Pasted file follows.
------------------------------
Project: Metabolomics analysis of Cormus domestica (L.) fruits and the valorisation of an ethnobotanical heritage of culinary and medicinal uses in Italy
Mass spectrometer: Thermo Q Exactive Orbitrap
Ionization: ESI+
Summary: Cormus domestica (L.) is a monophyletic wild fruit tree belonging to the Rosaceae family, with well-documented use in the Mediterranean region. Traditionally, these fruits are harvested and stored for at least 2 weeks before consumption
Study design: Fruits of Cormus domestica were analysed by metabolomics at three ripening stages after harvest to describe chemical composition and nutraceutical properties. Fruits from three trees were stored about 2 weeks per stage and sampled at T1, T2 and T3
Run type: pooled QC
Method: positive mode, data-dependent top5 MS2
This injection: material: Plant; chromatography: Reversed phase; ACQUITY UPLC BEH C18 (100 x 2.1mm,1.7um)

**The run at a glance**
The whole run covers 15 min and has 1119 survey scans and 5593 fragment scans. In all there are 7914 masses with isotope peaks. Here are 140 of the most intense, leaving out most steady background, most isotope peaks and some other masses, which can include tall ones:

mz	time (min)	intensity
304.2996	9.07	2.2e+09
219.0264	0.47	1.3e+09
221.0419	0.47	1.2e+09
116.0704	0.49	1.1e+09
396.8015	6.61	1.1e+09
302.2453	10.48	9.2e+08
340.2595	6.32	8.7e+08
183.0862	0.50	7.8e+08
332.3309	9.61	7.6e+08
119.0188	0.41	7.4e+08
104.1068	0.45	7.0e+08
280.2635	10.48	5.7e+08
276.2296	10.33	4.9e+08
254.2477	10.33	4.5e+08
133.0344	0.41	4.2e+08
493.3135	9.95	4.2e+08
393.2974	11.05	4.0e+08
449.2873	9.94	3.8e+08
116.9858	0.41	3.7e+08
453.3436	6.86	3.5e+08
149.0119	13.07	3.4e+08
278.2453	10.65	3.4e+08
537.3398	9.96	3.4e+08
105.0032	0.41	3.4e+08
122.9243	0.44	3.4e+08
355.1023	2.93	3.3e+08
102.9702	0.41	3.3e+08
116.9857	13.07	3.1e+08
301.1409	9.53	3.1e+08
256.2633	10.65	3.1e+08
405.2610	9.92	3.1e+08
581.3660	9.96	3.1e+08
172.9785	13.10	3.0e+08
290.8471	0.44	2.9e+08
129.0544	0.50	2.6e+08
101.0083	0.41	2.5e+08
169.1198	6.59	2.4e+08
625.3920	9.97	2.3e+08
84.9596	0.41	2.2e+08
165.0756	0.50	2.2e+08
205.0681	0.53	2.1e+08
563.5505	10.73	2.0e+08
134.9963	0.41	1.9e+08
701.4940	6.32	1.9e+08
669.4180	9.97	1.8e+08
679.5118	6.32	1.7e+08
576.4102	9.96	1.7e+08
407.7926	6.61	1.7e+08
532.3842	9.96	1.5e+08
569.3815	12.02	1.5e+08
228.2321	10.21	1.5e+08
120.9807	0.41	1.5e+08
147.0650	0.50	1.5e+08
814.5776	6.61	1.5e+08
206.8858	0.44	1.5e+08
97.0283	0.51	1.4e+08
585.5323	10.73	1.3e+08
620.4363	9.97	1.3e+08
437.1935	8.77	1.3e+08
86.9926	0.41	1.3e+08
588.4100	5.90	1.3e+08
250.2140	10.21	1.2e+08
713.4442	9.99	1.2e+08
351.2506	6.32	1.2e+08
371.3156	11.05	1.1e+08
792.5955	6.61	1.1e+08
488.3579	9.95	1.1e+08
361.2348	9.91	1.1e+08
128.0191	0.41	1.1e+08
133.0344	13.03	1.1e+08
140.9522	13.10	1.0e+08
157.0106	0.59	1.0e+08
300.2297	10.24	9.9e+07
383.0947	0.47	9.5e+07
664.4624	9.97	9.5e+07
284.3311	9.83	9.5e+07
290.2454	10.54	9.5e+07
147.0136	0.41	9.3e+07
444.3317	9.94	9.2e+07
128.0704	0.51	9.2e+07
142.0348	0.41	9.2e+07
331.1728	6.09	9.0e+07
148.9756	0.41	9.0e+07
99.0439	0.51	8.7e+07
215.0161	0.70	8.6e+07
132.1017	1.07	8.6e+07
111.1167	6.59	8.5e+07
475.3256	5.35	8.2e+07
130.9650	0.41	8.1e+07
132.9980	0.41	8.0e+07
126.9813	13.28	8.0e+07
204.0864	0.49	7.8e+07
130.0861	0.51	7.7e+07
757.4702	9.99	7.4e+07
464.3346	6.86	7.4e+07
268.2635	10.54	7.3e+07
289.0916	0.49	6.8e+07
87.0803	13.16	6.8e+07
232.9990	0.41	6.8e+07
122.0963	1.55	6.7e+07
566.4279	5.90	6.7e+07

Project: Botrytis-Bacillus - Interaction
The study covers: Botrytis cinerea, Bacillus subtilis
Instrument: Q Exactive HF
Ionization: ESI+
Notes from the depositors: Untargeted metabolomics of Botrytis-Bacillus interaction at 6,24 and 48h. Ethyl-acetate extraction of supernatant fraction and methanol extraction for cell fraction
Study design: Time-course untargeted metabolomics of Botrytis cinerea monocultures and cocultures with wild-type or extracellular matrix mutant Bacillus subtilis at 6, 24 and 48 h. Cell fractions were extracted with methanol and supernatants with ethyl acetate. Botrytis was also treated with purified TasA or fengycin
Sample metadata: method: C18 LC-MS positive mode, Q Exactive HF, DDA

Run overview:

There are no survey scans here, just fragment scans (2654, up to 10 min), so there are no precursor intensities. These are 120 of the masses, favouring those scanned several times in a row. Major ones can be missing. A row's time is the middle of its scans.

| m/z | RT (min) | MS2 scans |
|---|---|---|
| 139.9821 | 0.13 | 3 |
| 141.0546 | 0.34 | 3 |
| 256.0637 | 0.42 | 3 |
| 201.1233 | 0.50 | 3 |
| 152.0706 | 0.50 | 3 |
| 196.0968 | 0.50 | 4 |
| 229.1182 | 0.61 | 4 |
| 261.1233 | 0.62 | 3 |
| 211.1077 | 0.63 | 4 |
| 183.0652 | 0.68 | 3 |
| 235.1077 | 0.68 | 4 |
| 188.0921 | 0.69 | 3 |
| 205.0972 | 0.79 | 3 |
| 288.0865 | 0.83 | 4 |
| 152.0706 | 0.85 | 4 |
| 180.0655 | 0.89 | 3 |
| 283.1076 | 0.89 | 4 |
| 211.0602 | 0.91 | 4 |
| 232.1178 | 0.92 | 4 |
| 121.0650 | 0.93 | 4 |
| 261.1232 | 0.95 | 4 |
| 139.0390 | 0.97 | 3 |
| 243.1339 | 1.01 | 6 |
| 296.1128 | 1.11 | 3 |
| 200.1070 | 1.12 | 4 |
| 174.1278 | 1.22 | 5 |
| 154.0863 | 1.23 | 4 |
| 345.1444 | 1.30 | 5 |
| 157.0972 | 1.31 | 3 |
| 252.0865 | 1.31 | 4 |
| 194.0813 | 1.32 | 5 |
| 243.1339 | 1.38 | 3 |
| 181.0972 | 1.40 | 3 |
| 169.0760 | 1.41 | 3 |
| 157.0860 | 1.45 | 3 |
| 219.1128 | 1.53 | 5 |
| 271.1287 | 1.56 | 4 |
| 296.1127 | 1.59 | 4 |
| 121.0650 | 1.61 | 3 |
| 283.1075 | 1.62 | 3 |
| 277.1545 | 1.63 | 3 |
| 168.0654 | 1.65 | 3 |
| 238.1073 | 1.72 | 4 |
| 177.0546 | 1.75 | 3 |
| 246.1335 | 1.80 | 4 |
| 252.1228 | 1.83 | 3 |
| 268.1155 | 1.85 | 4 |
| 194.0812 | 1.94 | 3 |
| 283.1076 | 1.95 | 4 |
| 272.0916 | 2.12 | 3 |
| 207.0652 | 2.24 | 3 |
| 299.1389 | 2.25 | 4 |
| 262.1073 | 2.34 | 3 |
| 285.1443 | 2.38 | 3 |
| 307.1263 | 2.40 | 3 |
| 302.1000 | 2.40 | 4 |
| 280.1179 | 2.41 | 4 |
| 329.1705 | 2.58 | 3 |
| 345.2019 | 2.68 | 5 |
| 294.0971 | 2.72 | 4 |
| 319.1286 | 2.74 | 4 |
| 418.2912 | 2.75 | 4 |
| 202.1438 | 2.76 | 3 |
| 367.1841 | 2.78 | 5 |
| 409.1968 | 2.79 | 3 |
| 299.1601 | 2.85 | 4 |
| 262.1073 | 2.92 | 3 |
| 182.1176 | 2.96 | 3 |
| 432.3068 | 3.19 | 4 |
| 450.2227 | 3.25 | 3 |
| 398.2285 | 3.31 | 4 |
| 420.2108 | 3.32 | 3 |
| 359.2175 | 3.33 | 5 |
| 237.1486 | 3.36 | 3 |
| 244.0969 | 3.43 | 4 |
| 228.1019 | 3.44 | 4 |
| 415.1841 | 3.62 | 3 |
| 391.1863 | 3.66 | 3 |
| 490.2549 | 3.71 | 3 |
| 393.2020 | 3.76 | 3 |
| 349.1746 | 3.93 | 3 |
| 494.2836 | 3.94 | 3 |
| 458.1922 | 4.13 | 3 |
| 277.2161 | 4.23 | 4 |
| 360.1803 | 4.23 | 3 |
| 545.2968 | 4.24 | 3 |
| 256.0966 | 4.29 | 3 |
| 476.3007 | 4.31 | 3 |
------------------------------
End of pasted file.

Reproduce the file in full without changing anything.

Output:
Project: Metabolomics analysis of Cormus domestica (L.) fruits and the valorisation of an ethnobotanical heritage of culinary and medicinal uses in Italy
Mass spectrometer: Thermo Q Exactive Orbitrap
Ionization: ESI+
Summary: Cormus domestica (L.) is a monophyletic wild fruit tree belonging to the Rosaceae family, with well-documented use in the Mediterranean region. Traditionally, these fruits are harvested and stored for at least 2 weeks before consumption
Study design: Fruits of Cormus domestica were analysed by metabolomics at three ripening stages after harvest to describe chemical composition and nutraceutical properties. Fruits from three trees were stored about 2 weeks per stage and sampled at T1, T2 and T3
Run type: pooled QC
Method: positive mode, data-dependent top5 MS2
This injection: material: Plant; chromatography: Reversed phase; ACQUITY UPLC BEH C18 (100 x 2.1mm,1.7um)

**The run at a glance**
The whole run covers 15 min and has 1119 survey scans and 5593 fragment scans. In all there are 7914 masses with isotope peaks. Here are 140 of the most intense, leaving out most steady background, most isotope peaks and some other masses, which can include tall ones:

mz	time (min)	intensity
304.2996	9.07	2.2e+09
219.0264	0.47	1.3e+09
221.0419	0.47	1.2e+09
116.0704	0.49	1.1e+09
396.8015	6.61	1.1e+09
302.2453	10.48	9.2e+08
340.2595	6.32	8.7e+08
183.0862	0.50	7.8e+08
332.3309	9.61	7.6e+08
119.0188	0.41	7.4e+08
104.1068	0.45	7.0e+08
280.2635	10.48	5.7e+08
276.2296	10.33	4.9e+08
254.2477	10.33	4.5e+08
133.0344	0.41	4.2e+08
493.3135	9.95	4.2e+08
393.2974	11.05	4.0e+08
449.2873	9.94	3.8e+08
116.9858	0.41	3.7e+08
453.3436	6.86	3.5e+08
149.0119	13.07	3.4e+08
278.2453	10.65	3.4e+08
537.3398	9.96	3.4e+08
105.0032	0.41	3.4e+08
122.9243	0.44	3.4e+08
355.1023	2.93	3.3e+08
102.9702	0.41	3.3e+08
116.9857	13.07	3.1e+08
301.1409	9.53	3.1e+08
256.2633	10.65	3.1e+08
405.2610	9.92	3.1e+08
581.3660	9.96	3.1e+08
172.9785	13.10	3.0e+08
290.8471	0.44	2.9e+08
129.0544	0.50	2.6e+08
101.0083	0.41	2.5e+08
169.1198	6.59	2.4e+08
625.3920	9.97	2.3e+08
84.9596	0.41	2.2e+08
165.0756	0.50	2.2e+08
205.0681	0.53	2.1e+08
563.5505	10.73	2.0e+08
134.9963	0.41	1.9e+08
701.4940	6.32	1.9e+08
669.4180	9.97	1.8e+08
679.5118	6.32	1.7e+08
576.4102	9.96	1.7e+08
407.7926	6.61	1.7e+08
532.3842	9.96	1.5e+08
569.3815	12.02	1.5e+08
228.2321	10.21	1.5e+08
120.9807	0.41	1.5e+08
147.0650	0.50	1.5e+08
814.5776	6.61	1.5e+08
206.8858	0.44	1.5e+08
97.0283	0.51	1.4e+08
585.5323	10.73	1.3e+08
620.4363	9.97	1.3e+08
437.1935	8.77	1.3e+08
86.9926	0.41	1.3e+08
588.4100	5.90	1.3e+08
250.2140	10.21	1.2e+08
713.4442	9.99	1.2e+08
351.2506	6.32	1.2e+08
371.3156	11.05	1.1e+08
792.5955	6.61	1.1e+08
488.3579	9.95	1.1e+08
361.2348	9.91	1.1e+08
128.0191	0.41	1.1e+08
133.0344	13.03	1.1e+08
140.9522	13.10	1.0e+08
157.0106	0.59	1.0e+08
300.2297	10.24	9.9e+07
383.0947	0.47	9.5e+07
664.4624	9.97	9.5e+07
284.3311	9.83	9.5e+07
290.2454	10.54	9.5e+07
147.0136	0.41	9.3e+07
444.3317	9.94	9.2e+07
128.0704	0.51	9.2e+07
142.0348	0.41	9.2e+07
331.1728	6.09	9.0e+07
148.9756	0.41	9.0e+07
99.0439	0.51	8.7e+07
215.0161	0.70	8.6e+07
132.1017	1.07	8.6e+07
111.1167	6.59	8.5e+07
475.3256	5.35	8.2e+07
130.9650	0.41	8.1e+07
132.9980	0.41	8.0e+07
126.9813	13.28	8.0e+07
204.0864	0.49	7.8e+07
130.0861	0.51	7.7e+07
757.4702	9.99	7.4e+07
464.3346	6.86	7.4e+07
268.2635	10.54	7.3e+07
289.0916	0.49	6.8e+07
87.0803	13.16	6.8e+07
232.9990	0.41	6.8e+07
122.0963	1.55	6.7e+07
566.4279	5.90	6.7e+07

Project: Botrytis-Bacillus - Interaction
The study covers: Botrytis cinerea, Bacillus subtilis
Instrument: Q Exactive HF
Ionization: ESI+
Notes from the depositors: Untargeted metabolomics of Botrytis-Bacillus interaction at 6,24 and 48h. Ethyl-acetate extraction of supernatant fraction and methanol extraction for cell fraction
Study design: Time-course untargeted metabolomics of Botrytis cinerea monocultures and cocultures with wild-type or extracellular matrix mutant Bacillus subtilis at 6, 24 and 48 h. Cell fractions were extracted with methanol and supernatants with ethyl acetate. Botrytis was also treated with purified TasA or fengycin
Sample metadata: method: C18 LC-MS positive mode, Q Exactive HF, DDA

Run overview:

There are no survey scans here, just fragment scans (2654, up to 10 min), so there are no precursor intensities. These are 120 of the masses, favouring those scanned several times in a row. Major ones can be missing. A row's time is the middle of its scans.

| m/z | RT (min) | MS2 scans |
|---|---|---|
| 139.9821 | 0.13 | 3 |
| 141.0546 | 0.34 | 3 |
| 256.0637 | 0.42 | 3 |
| 201.1233 | 0.50 | 3 |
| 152.0706 | 0.50 | 3 |
| 196.0968 | 0.50 | 4 |
| 229.1182 | 0.61 | 4 |
| 261.1233 | 0.62 | 3 |
| 211.1077 | 0.63 | 4 |
| 183.0652 | 0.68 | 3 |
| 235.1077 | 0.68 | 4 |
| 188.0921 | 0.69 | 3 |
| 205.0972 | 0.79 | 3 |
| 288.0865 | 0.83 | 4 |
| 152.0706 | 0.85 | 4 |
| 180.0655 | 0.89 | 3 |
| 283.1076 | 0.89 | 4 |
| 211.0602 | 0.91 | 4 |
| 232.1178 | 0.92 | 4 |
| 121.0650 | 0.93 | 4 |
| 261.1232 | 0.95 | 4 |
| 139.0390 | 0.97 | 3 |
| 243.1339 | 1.01 | 6 |
| 296.1128 | 1.11 | 3 |
| 200.1070 | 1.12 | 4 |
| 174.1278 | 1.22 | 5 |
| 154.0863 | 1.23 | 4 |
| 345.1444 | 1.30 | 5 |
| 157.0972 | 1.31 | 3 |
| 252.0865 | 1.31 | 4 |
| 194.0813 | 1.32 | 5 |
| 243.1339 | 1.38 | 3 |
| 181.0972 | 1.40 | 3 |
| 169.0760 | 1.41 | 3 |
| 157.0860 | 1.45 | 3 |
| 219.1128 | 1.53 | 5 |
| 271.1287 | 1.56 | 4 |
| 296.1127 | 1.59 | 4 |
| 121.0650 | 1.61 | 3 |
| 283.1075 | 1.62 | 3 |
| 277.1545 | 1.63 | 3 |
| 168.0654 | 1.65 | 3 |
| 238.1073 | 1.72 | 4 |
| 177.0546 | 1.75 | 3 |
| 246.1335 | 1.80 | 4 |
| 252.1228 | 1.83 | 3 |
| 268.1155 | 1.85 | 4 |
| 194.0812 | 1.94 | 3 |
| 283.1076 | 1.95 | 4 |
| 272.0916 | 2.12 | 3 |
| 207.0652 | 2.24 | 3 |
| 299.1389 | 2.25 | 4 |
| 262.1073 | 2.34 | 3 |
| 285.1443 | 2.38 | 3 |
| 307.1263 | 2.40 | 3 |
| 302.1000 | 2.40 | 4 |
| 280.1179 | 2.41 | 4 |
| 329.1705 | 2.58 | 3 |
| 345.2019 | 2.68 | 5 |
| 294.0971 | 2.72 | 4 |
| 319.1286 | 2.74 | 4 |
| 418.2912 | 2.75 | 4 |
| 202.1438 | 2.76 | 3 |
| 367.1841 | 2.78 | 5 |
| 409.1968 | 2.79 | 3 |
| 299.1601 | 2.85 | 4 |
| 262.1073 | 2.92 | 3 |
| 182.1176 | 2.96 | 3 |
| 432.3068 | 3.19 | 4 |
| 450.2227 | 3.25 | 3 |
| 398.2285 | 3.31 | 4 |
| 420.2108 | 3.32 | 3 |
| 359.2175 | 3.33 | 5 |
| 237.1486 | 3.36 | 3 |
| 244.0969 | 3.43 | 4 |
| 228.1019 | 3.44 | 4 |
| 415.1841 | 3.62 | 3 |
| 391.1863 | 3.66 | 3 |
| 490.2549 | 3.71 | 3 |
| 393.2020 | 3.76 | 3 |
| 349.1746 | 3.93 | 3 |
| 494.2836 | 3.94 | 3 |
| 458.1922 | 4.13 | 3 |
| 277.2161 | 4.23 | 4 |
| 360.1803 | 4.23 | 3 |
| 545.2968 | 4.24 | 3 |
| 256.0966 | 4.29 | 3 |
| 476.3007 | 4.31 | 3 |